The RQF is the Regulated Qualifications Framework that replaced the QCF in 2015. All post-16 qualifications including GCSEs and A-levels come under the RQF. Under the RQF Awarding Organisations can design qualifications without following any prescribed format, however, they have to justify the validity and worth of any new qualification they want added to the RQF by reviewing its effectiveness and providing evidence of need.
T-levels are technical qualifications as described in the government’s Post-16 Skills Plan (July, 2016). ((Add link to the Post-16 Plan in Resources)) There are 15 proposed technical routes, each with an associated technical qualification. The Skills Plan aims to rationalise the post-16 technical and academic routes, making it easier for learners to cross from one to the other. There are two pathways within the technical route: new apprenticeships and the college pathway. The overall aim of the technical option is to ‘prepare individuals for skilled employment in occupations which require a substantial body of technical knowledge and a set of practical skills valued by industry’ (page 17).
Subscribers can find out more here. ((add link to T-Levels presentation))
Ideally, this means you having expertise in the vocational area you wish to assess (or IQA) and having access to those learners you will be assessing or IQA’ing, for example, being employed or volunteering within the relevant vocational sector.
You also need to find a reputable provider who offers a relevant qualification. The route to gaining your qualification should combine practical experience, teaching and learning of the underpinning knowledge, and robust assessment of your performance. Steer clear of providers offering high earnings potential, online learning with little or no support, or who offer to supply you with the evidence you need to gain a qualification, for example, by supplying you with learners to assess.
For guidance on avoiding the pitfalls, read Hilary’s article on gaining an assessor/IQA/EQA qualification here.
No. The revised assessment strategy ((add link to this in Resources)) requires trainee assessors, IQAs and EQAs to be observed carrying out ‘live’ assessment by their assessor, not through using video recordings or other product evidence. This is a mandatory requirement.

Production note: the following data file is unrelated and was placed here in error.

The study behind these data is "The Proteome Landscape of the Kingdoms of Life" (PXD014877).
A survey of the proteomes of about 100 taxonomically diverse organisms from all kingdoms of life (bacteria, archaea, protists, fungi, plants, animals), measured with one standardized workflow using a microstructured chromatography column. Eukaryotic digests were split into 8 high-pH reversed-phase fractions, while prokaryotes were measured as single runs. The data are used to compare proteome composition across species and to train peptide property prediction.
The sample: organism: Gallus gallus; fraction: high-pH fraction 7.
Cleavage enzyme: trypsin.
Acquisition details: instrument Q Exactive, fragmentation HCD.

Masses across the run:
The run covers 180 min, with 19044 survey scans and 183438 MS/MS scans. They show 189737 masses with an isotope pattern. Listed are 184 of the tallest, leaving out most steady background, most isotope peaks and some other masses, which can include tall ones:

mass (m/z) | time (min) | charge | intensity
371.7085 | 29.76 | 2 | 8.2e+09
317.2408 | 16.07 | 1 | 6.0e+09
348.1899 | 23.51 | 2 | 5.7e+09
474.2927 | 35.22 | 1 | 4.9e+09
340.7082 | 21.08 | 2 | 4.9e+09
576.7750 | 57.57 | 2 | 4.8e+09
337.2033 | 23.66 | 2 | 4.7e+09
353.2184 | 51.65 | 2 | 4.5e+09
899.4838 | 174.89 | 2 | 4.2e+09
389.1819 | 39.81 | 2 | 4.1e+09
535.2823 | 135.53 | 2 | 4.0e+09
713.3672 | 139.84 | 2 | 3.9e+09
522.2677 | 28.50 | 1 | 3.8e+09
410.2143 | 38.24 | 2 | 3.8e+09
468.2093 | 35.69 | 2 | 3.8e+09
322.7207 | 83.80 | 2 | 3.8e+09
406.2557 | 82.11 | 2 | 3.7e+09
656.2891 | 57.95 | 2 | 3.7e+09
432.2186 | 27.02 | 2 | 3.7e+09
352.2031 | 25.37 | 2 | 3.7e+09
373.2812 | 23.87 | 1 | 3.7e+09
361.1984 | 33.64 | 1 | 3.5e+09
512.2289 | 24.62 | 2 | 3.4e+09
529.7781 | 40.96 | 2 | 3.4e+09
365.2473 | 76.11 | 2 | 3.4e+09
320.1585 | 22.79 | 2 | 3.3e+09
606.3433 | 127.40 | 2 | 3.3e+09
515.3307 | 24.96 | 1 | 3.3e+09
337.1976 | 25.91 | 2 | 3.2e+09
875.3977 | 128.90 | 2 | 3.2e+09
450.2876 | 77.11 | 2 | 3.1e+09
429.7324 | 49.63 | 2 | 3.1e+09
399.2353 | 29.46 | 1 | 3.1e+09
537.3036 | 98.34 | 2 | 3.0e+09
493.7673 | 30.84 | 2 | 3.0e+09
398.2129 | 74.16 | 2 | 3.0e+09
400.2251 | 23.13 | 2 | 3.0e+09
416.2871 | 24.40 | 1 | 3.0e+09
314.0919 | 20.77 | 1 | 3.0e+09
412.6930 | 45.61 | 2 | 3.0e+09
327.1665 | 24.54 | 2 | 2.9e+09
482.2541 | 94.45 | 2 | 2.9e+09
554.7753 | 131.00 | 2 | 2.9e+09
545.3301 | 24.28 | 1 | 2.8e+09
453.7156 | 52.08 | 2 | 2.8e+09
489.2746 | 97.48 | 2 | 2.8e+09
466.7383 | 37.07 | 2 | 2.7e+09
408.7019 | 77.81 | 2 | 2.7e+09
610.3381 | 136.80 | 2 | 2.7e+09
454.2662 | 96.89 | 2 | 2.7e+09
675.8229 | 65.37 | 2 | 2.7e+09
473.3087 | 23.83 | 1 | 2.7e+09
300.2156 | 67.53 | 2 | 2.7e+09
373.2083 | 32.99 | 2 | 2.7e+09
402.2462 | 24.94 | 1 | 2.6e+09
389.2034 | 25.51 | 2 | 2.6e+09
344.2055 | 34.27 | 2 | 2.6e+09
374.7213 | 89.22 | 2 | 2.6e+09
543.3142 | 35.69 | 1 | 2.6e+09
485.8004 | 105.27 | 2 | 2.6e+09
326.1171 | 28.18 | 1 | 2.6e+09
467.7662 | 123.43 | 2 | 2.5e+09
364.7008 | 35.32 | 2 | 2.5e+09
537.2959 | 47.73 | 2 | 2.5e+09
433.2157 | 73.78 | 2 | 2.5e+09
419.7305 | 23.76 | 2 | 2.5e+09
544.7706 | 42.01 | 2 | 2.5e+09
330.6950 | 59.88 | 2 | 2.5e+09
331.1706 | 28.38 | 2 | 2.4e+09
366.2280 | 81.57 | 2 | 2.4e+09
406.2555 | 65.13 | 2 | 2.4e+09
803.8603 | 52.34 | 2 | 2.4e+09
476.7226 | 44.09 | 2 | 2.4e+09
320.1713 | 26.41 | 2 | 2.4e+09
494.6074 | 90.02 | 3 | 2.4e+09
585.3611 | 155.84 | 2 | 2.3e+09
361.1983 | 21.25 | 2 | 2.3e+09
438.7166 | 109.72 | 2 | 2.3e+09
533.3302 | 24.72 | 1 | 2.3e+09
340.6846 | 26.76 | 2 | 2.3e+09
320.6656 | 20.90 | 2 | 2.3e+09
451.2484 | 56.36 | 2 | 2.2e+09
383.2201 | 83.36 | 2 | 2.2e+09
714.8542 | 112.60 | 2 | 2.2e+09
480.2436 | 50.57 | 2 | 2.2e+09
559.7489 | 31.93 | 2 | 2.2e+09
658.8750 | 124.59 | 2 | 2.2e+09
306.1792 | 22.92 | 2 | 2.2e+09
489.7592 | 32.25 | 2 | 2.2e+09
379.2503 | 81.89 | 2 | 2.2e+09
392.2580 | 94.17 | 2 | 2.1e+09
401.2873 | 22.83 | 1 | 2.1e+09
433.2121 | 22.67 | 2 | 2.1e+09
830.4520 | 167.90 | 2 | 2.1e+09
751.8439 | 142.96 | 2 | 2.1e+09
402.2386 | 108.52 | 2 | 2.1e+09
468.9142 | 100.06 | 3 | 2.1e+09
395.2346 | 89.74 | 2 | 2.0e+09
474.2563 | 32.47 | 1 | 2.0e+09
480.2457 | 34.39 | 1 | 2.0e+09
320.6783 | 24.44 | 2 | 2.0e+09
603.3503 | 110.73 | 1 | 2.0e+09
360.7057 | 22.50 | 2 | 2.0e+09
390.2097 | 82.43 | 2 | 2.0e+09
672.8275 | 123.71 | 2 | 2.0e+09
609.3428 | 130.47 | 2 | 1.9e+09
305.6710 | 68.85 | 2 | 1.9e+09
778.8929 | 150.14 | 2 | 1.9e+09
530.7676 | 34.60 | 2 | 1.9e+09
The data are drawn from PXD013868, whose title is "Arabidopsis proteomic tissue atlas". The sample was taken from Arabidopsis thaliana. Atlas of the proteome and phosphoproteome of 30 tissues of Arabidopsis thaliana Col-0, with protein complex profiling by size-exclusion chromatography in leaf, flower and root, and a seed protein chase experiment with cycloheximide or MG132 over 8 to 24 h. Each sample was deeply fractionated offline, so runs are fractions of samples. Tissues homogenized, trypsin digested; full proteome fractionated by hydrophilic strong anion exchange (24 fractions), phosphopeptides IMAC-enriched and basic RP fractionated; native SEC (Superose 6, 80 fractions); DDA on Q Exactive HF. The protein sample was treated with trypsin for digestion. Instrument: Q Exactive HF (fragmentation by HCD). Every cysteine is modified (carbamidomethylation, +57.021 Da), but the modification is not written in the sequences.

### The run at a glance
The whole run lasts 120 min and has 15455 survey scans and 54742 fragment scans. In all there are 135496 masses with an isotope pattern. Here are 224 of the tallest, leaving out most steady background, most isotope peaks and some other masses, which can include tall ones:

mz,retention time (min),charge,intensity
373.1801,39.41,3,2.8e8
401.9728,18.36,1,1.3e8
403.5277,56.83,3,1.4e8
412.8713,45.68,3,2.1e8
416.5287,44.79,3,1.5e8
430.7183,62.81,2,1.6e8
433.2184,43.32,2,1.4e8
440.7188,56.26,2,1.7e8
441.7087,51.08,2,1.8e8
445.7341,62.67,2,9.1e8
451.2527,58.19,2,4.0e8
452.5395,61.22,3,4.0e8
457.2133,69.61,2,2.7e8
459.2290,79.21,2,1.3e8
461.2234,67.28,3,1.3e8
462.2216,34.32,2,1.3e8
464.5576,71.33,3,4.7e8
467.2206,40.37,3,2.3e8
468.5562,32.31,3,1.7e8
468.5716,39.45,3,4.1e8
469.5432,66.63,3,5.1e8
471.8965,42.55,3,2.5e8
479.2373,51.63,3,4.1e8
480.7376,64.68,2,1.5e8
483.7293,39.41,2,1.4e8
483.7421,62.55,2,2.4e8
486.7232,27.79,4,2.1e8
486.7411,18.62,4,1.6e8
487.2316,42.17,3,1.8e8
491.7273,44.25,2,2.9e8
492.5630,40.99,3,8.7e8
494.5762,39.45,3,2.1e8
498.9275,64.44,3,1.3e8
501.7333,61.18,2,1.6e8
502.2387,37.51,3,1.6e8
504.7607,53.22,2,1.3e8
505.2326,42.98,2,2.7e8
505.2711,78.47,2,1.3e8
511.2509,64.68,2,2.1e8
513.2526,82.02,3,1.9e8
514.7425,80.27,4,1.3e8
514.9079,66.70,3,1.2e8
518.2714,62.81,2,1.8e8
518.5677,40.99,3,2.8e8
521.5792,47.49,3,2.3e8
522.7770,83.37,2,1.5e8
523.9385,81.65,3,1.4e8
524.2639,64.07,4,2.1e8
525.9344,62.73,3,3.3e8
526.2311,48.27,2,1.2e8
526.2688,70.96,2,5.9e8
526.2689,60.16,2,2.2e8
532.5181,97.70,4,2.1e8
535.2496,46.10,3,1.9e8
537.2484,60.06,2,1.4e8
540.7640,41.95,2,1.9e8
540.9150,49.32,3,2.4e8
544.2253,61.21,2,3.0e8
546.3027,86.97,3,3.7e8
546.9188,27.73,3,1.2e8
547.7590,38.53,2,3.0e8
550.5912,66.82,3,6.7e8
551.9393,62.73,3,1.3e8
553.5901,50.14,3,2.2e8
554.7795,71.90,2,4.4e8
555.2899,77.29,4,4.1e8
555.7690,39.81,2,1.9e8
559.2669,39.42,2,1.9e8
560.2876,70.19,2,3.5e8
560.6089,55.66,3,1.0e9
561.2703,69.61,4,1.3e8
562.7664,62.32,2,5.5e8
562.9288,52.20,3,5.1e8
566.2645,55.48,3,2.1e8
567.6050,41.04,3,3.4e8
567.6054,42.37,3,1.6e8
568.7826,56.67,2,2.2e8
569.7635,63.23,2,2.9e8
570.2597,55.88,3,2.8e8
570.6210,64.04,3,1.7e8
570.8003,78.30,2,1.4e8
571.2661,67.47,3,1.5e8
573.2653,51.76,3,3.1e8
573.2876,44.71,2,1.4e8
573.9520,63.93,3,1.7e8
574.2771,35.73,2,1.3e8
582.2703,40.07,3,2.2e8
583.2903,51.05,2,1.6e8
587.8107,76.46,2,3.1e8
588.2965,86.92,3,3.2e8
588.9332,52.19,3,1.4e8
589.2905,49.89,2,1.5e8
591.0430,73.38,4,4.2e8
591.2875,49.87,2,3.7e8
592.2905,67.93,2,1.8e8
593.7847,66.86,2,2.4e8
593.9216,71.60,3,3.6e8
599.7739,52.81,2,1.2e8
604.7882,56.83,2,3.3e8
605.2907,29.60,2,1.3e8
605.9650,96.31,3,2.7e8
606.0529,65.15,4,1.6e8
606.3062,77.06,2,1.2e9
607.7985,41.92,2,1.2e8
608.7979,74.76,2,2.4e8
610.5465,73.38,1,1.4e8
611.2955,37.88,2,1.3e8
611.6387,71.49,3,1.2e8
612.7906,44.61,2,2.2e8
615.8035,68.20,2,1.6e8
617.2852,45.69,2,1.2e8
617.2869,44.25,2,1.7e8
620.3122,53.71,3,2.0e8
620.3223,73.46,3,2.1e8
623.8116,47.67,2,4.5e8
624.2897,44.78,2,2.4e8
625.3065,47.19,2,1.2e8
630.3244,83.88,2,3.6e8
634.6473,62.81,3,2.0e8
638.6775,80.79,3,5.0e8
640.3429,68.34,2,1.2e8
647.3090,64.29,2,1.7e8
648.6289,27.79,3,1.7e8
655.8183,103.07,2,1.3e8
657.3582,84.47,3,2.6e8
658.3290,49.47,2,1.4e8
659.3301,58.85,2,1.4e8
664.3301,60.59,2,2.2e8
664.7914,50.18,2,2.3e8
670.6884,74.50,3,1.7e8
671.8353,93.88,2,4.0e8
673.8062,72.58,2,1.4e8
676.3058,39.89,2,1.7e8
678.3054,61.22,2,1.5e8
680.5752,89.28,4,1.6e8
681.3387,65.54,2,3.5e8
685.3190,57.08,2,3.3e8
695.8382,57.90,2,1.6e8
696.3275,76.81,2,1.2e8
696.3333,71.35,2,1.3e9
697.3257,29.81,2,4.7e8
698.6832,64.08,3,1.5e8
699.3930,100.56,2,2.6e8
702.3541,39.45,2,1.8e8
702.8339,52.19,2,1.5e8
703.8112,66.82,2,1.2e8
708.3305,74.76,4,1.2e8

Check with your Awarding Organisation as guidance varies. For example, some insist on the assessor being present whilst the trainee assessor is carrying out assessment.
You can use product evidence to confirm other aspects of the trainee assessor or IQA’s knowledge and/or competence, but observation of live performance is a requirement.
Under the RQF, it is no longer a mandatory requirement for approved centres to provide a recognised RPL route as they were required to do for QCF qualifications.
However, principles of recognising and taking account of what potential learners already know and can do should form part of a robust initial assessment system. As a centre, you will need policies and procedures in place to take account of individual learners’ experience
and potential, including:
– any previous qualifications, including credits they already have
– previous experience
– existing knowledge
– their aptitudes within their chosen area of learning.
You will find further help with setting up initial assessment in ‘The best initial assessment guide’. You can see sample pages here.
Potential EPAs need to:
– demonstrate up-to-date industry knowledge and skills of the role they plan to assess
– possess a relevant assessor qualification
– ensure they have up-to-date assessment experience and practice.
Subscribers can find out more here ((Add link to presentation on becoming an EPA))
Potential assessor trainers need to be able to do some or all of the following, depending on their responsibilities:
– plan a curriculum of learning linked to the knowledge, skills and behaviours within the apprenticeship standard
– initially assess learners and agree an individual learning programme (ILP)
– involve employers
– coach learners on or near-the-job
– assess progress and give feedback
– prepare learners for end-point assessment
– plan schemes of work and formal sessions
– possess a relevant teaching qualification such as The Certificate in Education and Training, the Diploma in Education and Training or equivalent. The Award in Education and Training (AET) or PTLLS are entry-level qualifications, often gained as a result of a short micro-teach and do not prepare would-be teachers and trainers for the in-depth teaching of knowledge, skills and behaviours required by apprenticeships linked to specific roles.
Subscribers can find out more here. ((add link to presentation on becoming an assessor trainer))